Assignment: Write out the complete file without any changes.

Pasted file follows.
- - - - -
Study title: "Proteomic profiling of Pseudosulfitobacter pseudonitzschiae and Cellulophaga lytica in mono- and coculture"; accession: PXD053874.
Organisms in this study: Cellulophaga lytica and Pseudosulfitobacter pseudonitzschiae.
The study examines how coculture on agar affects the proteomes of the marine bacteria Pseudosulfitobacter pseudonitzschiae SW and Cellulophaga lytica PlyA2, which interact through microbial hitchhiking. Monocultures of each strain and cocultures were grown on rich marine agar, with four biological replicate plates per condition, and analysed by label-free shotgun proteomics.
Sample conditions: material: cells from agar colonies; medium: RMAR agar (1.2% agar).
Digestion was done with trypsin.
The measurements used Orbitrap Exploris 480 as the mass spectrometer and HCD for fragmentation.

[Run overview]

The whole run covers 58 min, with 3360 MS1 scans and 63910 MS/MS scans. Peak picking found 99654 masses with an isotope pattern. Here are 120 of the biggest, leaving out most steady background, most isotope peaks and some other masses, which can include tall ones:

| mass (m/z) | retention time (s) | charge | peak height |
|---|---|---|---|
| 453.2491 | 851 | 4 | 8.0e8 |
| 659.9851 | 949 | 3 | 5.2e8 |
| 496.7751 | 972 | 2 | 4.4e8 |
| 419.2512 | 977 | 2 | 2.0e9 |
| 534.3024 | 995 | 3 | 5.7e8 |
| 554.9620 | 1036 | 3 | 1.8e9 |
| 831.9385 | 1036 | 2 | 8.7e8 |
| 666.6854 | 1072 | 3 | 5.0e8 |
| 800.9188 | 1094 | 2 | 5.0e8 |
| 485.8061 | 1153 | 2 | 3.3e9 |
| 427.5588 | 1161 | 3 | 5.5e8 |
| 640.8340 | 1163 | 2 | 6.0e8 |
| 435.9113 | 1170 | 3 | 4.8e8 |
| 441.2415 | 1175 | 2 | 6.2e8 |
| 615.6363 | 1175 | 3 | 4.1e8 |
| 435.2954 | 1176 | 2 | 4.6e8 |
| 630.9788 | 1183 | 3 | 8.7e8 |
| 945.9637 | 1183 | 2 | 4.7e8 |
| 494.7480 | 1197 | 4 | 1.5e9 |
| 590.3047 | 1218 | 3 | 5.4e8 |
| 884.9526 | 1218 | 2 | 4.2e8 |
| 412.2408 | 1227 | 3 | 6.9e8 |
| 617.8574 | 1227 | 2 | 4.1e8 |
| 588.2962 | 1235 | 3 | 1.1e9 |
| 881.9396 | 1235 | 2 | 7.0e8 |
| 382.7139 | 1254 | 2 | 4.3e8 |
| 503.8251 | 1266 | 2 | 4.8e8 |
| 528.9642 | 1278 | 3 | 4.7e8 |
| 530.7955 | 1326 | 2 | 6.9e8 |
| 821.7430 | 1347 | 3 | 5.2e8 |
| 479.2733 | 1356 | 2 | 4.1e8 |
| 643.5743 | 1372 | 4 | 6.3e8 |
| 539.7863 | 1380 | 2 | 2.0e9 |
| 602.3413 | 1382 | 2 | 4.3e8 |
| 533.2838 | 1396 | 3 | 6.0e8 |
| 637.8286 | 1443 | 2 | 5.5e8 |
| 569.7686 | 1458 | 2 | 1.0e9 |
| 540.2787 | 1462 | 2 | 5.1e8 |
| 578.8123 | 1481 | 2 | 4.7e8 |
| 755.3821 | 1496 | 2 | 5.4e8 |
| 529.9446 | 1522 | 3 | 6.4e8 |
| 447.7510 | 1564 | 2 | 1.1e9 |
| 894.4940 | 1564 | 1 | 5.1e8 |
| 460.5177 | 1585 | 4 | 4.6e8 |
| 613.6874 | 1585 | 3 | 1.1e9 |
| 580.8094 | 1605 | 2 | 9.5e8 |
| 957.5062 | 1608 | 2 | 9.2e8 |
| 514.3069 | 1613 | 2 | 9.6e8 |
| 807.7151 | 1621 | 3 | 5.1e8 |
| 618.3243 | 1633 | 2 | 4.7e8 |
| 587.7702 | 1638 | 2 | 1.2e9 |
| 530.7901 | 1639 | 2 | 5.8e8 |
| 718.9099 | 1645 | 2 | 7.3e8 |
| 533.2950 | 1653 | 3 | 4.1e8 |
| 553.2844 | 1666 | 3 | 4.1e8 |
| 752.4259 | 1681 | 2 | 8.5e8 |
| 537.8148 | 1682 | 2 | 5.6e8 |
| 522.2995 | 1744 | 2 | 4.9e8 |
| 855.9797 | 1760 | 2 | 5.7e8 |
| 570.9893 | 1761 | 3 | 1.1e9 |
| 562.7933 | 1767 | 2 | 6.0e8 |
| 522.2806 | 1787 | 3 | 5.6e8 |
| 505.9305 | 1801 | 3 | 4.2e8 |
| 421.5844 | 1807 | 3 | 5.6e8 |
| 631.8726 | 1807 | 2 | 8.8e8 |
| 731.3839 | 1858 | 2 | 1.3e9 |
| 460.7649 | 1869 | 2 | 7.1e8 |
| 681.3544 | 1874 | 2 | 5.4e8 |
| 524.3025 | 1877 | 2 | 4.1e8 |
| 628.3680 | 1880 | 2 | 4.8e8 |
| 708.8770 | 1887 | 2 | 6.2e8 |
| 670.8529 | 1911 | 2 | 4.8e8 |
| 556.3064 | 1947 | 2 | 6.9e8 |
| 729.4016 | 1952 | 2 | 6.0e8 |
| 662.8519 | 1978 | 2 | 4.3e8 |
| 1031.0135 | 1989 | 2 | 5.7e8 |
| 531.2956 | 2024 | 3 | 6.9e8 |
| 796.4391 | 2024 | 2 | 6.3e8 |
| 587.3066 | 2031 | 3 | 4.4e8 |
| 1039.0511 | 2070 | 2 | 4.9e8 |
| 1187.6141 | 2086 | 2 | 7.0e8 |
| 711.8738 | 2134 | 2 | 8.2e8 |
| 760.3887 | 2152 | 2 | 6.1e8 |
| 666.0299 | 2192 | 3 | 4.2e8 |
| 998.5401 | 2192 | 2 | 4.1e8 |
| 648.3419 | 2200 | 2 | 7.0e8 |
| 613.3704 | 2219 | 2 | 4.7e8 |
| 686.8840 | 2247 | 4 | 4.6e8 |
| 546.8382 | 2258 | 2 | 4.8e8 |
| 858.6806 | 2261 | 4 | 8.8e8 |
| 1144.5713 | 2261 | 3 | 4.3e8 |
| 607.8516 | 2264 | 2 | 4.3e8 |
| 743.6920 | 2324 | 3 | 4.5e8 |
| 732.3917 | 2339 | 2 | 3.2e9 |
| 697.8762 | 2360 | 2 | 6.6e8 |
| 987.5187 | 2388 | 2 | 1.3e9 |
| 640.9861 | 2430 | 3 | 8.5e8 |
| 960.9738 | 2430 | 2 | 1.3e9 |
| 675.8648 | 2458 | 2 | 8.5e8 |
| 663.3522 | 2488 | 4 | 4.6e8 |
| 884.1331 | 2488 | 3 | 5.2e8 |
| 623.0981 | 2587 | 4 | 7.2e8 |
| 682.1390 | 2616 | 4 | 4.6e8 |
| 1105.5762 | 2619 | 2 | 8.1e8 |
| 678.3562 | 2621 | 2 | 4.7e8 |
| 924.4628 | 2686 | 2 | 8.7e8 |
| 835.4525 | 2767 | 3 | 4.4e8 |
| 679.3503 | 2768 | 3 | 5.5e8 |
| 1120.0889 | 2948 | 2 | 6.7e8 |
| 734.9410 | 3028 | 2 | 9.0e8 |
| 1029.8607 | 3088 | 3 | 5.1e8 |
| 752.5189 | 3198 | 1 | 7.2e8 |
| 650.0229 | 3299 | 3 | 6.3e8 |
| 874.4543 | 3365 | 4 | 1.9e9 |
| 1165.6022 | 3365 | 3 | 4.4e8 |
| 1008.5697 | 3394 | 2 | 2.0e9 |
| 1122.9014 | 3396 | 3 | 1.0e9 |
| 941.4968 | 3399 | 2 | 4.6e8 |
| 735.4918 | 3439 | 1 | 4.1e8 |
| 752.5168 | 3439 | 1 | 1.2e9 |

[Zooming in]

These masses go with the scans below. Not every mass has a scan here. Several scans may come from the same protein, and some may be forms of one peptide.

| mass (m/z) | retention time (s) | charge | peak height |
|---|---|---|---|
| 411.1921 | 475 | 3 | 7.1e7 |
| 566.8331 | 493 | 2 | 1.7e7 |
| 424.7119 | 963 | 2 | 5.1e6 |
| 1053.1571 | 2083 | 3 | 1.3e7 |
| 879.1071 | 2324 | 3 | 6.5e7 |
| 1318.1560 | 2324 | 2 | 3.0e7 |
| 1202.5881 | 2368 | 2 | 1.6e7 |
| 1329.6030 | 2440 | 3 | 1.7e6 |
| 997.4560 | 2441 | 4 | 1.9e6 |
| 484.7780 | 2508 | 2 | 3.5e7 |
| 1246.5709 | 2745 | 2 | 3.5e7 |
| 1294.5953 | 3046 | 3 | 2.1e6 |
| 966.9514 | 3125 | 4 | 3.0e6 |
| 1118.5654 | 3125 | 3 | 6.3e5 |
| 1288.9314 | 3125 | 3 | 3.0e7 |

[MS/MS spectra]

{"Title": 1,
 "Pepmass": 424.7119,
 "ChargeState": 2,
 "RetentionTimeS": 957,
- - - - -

Study title: "Proteomic profiling of Pseudosulfitobacter pseudonitzschiae and Cellulophaga lytica in mono- and coculture"; accession: PXD053874.
Organisms in this study: Cellulophaga lytica and Pseudosulfitobacter pseudonitzschiae.
The study examines how coculture on agar affects the proteomes of the marine bacteria Pseudosulfitobacter pseudonitzschiae SW and Cellulophaga lytica PlyA2, which interact through microbial hitchhiking. Monocultures of each strain and cocultures were grown on rich marine agar, with four biological replicate plates per condition, and analysed by label-free shotgun proteomics.
Sample conditions: material: cells from agar colonies; medium: RMAR agar (1.2% agar).
Digestion was done with trypsin.
The measurements used Orbitrap Exploris 480 as the mass spectrometer and HCD for fragmentation.

[Run overview]

The whole run covers 58 min, with 3360 MS1 scans and 63910 MS/MS scans. Peak picking found 99654 masses with an isotope pattern. Here are 120 of the biggest, leaving out most steady background, most isotope peaks and some other masses, which can include tall ones:

| mass (m/z) | retention time (s) | charge | peak height |
|---|---|---|---|
| 453.2491 | 851 | 4 | 8.0e8 |
| 659.9851 | 949 | 3 | 5.2e8 |
| 496.7751 | 972 | 2 | 4.4e8 |
| 419.2512 | 977 | 2 | 2.0e9 |
| 534.3024 | 995 | 3 | 5.7e8 |
| 554.9620 | 1036 | 3 | 1.8e9 |
| 831.9385 | 1036 | 2 | 8.7e8 |
| 666.6854 | 1072 | 3 | 5.0e8 |
| 800.9188 | 1094 | 2 | 5.0e8 |
| 485.8061 | 1153 | 2 | 3.3e9 |
| 427.5588 | 1161 | 3 | 5.5e8 |
| 640.8340 | 1163 | 2 | 6.0e8 |
| 435.9113 | 1170 | 3 | 4.8e8 |
| 441.2415 | 1175 | 2 | 6.2e8 |
| 615.6363 | 1175 | 3 | 4.1e8 |
| 435.2954 | 1176 | 2 | 4.6e8 |
| 630.9788 | 1183 | 3 | 8.7e8 |
| 945.9637 | 1183 | 2 | 4.7e8 |
| 494.7480 | 1197 | 4 | 1.5e9 |
| 590.3047 | 1218 | 3 | 5.4e8 |
| 884.9526 | 1218 | 2 | 4.2e8 |
| 412.2408 | 1227 | 3 | 6.9e8 |
| 617.8574 | 1227 | 2 | 4.1e8 |
| 588.2962 | 1235 | 3 | 1.1e9 |
| 881.9396 | 1235 | 2 | 7.0e8 |
| 382.7139 | 1254 | 2 | 4.3e8 |
| 503.8251 | 1266 | 2 | 4.8e8 |
| 528.9642 | 1278 | 3 | 4.7e8 |
| 530.7955 | 1326 | 2 | 6.9e8 |
| 821.7430 | 1347 | 3 | 5.2e8 |
| 479.2733 | 1356 | 2 | 4.1e8 |
| 643.5743 | 1372 | 4 | 6.3e8 |
| 539.7863 | 1380 | 2 | 2.0e9 |
| 602.3413 | 1382 | 2 | 4.3e8 |
| 533.2838 | 1396 | 3 | 6.0e8 |
| 637.8286 | 1443 | 2 | 5.5e8 |
| 569.7686 | 1458 | 2 | 1.0e9 |
| 540.2787 | 1462 | 2 | 5.1e8 |
| 578.8123 | 1481 | 2 | 4.7e8 |
| 755.3821 | 1496 | 2 | 5.4e8 |
| 529.9446 | 1522 | 3 | 6.4e8 |
| 447.7510 | 1564 | 2 | 1.1e9 |
| 894.4940 | 1564 | 1 | 5.1e8 |
| 460.5177 | 1585 | 4 | 4.6e8 |
| 613.6874 | 1585 | 3 | 1.1e9 |
| 580.8094 | 1605 | 2 | 9.5e8 |
| 957.5062 | 1608 | 2 | 9.2e8 |
| 514.3069 | 1613 | 2 | 9.6e8 |
| 807.7151 | 1621 | 3 | 5.1e8 |
| 618.3243 | 1633 | 2 | 4.7e8 |
| 587.7702 | 1638 | 2 | 1.2e9 |
| 530.7901 | 1639 | 2 | 5.8e8 |
| 718.9099 | 1645 | 2 | 7.3e8 |
| 533.2950 | 1653 | 3 | 4.1e8 |
| 553.2844 | 1666 | 3 | 4.1e8 |
| 752.4259 | 1681 | 2 | 8.5e8 |
| 537.8148 | 1682 | 2 | 5.6e8 |
| 522.2995 | 1744 | 2 | 4.9e8 |
| 855.9797 | 1760 | 2 | 5.7e8 |
| 570.9893 | 1761 | 3 | 1.1e9 |
| 562.7933 | 1767 | 2 | 6.0e8 |
| 522.2806 | 1787 | 3 | 5.6e8 |
| 505.9305 | 1801 | 3 | 4.2e8 |
| 421.5844 | 1807 | 3 | 5.6e8 |
| 631.8726 | 1807 | 2 | 8.8e8 |
| 731.3839 | 1858 | 2 | 1.3e9 |
| 460.7649 | 1869 | 2 | 7.1e8 |
| 681.3544 | 1874 | 2 | 5.4e8 |
| 524.3025 | 1877 | 2 | 4.1e8 |
| 628.3680 | 1880 | 2 | 4.8e8 |
| 708.8770 | 1887 | 2 | 6.2e8 |
| 670.8529 | 1911 | 2 | 4.8e8 |
| 556.3064 | 1947 | 2 | 6.9e8 |
| 729.4016 | 1952 | 2 | 6.0e8 |
| 662.8519 | 1978 | 2 | 4.3e8 |
| 1031.0135 | 1989 | 2 | 5.7e8 |
| 531.2956 | 2024 | 3 | 6.9e8 |
| 796.4391 | 2024 | 2 | 6.3e8 |
| 587.3066 | 2031 | 3 | 4.4e8 |
| 1039.0511 | 2070 | 2 | 4.9e8 |
| 1187.6141 | 2086 | 2 | 7.0e8 |
| 711.8738 | 2134 | 2 | 8.2e8 |
| 760.3887 | 2152 | 2 | 6.1e8 |
| 666.0299 | 2192 | 3 | 4.2e8 |
| 998.5401 | 2192 | 2 | 4.1e8 |
| 648.3419 | 2200 | 2 | 7.0e8 |
| 613.3704 | 2219 | 2 | 4.7e8 |
| 686.8840 | 2247 | 4 | 4.6e8 |
| 546.8382 | 2258 | 2 | 4.8e8 |
| 858.6806 | 2261 | 4 | 8.8e8 |
| 1144.5713 | 2261 | 3 | 4.3e8 |
| 607.8516 | 2264 | 2 | 4.3e8 |
| 743.6920 | 2324 | 3 | 4.5e8 |
| 732.3917 | 2339 | 2 | 3.2e9 |
| 697.8762 | 2360 | 2 | 6.6e8 |
| 987.5187 | 2388 | 2 | 1.3e9 |
| 640.9861 | 2430 | 3 | 8.5e8 |
| 960.9738 | 2430 | 2 | 1.3e9 |
| 675.8648 | 2458 | 2 | 8.5e8 |
| 663.3522 | 2488 | 4 | 4.6e8 |
| 884.1331 | 2488 | 3 | 5.2e8 |
| 623.0981 | 2587 | 4 | 7.2e8 |
| 682.1390 | 2616 | 4 | 4.6e8 |
| 1105.5762 | 2619 | 2 | 8.1e8 |
| 678.3562 | 2621 | 2 | 4.7e8 |
| 924.4628 | 2686 | 2 | 8.7e8 |
| 835.4525 | 2767 | 3 | 4.4e8 |
| 679.3503 | 2768 | 3 | 5.5e8 |
| 1120.0889 | 2948 | 2 | 6.7e8 |
| 734.9410 | 3028 | 2 | 9.0e8 |
| 1029.8607 | 3088 | 3 | 5.1e8 |
| 752.5189 | 3198 | 1 | 7.2e8 |
| 650.0229 | 3299 | 3 | 6.3e8 |
| 874.4543 | 3365 | 4 | 1.9e9 |
| 1165.6022 | 3365 | 3 | 4.4e8 |
| 1008.5697 | 3394 | 2 | 2.0e9 |
| 1122.9014 | 3396 | 3 | 1.0e9 |
| 941.4968 | 3399 | 2 | 4.6e8 |
| 735.4918 | 3439 | 1 | 4.1e8 |
| 752.5168 | 3439 | 1 | 1.2e9 |

[Zooming in]

These masses go with the scans below. Not every mass has a scan here. Several scans may come from the same protein, and some may be forms of one peptide.

| mass (m/z) | retention time (s) | charge | peak height |
|---|---|---|---|
| 411.1921 | 475 | 3 | 7.1e7 |
| 566.8331 | 493 | 2 | 1.7e7 |
| 424.7119 | 963 | 2 | 5.1e6 |
| 1053.1571 | 2083 | 3 | 1.3e7 |
| 879.1071 | 2324 | 3 | 6.5e7 |
| 1318.1560 | 2324 | 2 | 3.0e7 |
| 1202.5881 | 2368 | 2 | 1.6e7 |
| 1329.6030 | 2440 | 3 | 1.7e6 |
| 997.4560 | 2441 | 4 | 1.9e6 |
| 484.7780 | 2508 | 2 | 3.5e7 |
| 1246.5709 | 2745 | 2 | 3.5e7 |
| 1294.5953 | 3046 | 3 | 2.1e6 |
| 966.9514 | 3125 | 4 | 3.0e6 |
| 1118.5654 | 3125 | 3 | 6.3e5 |
| 1288.9314 | 3125 | 3 | 3.0e7 |

[MS/MS spectra]

{"Title": 1,
 "Pepmass": 424.7119,
 "ChargeState": 2,
 "RetentionTimeS": 957,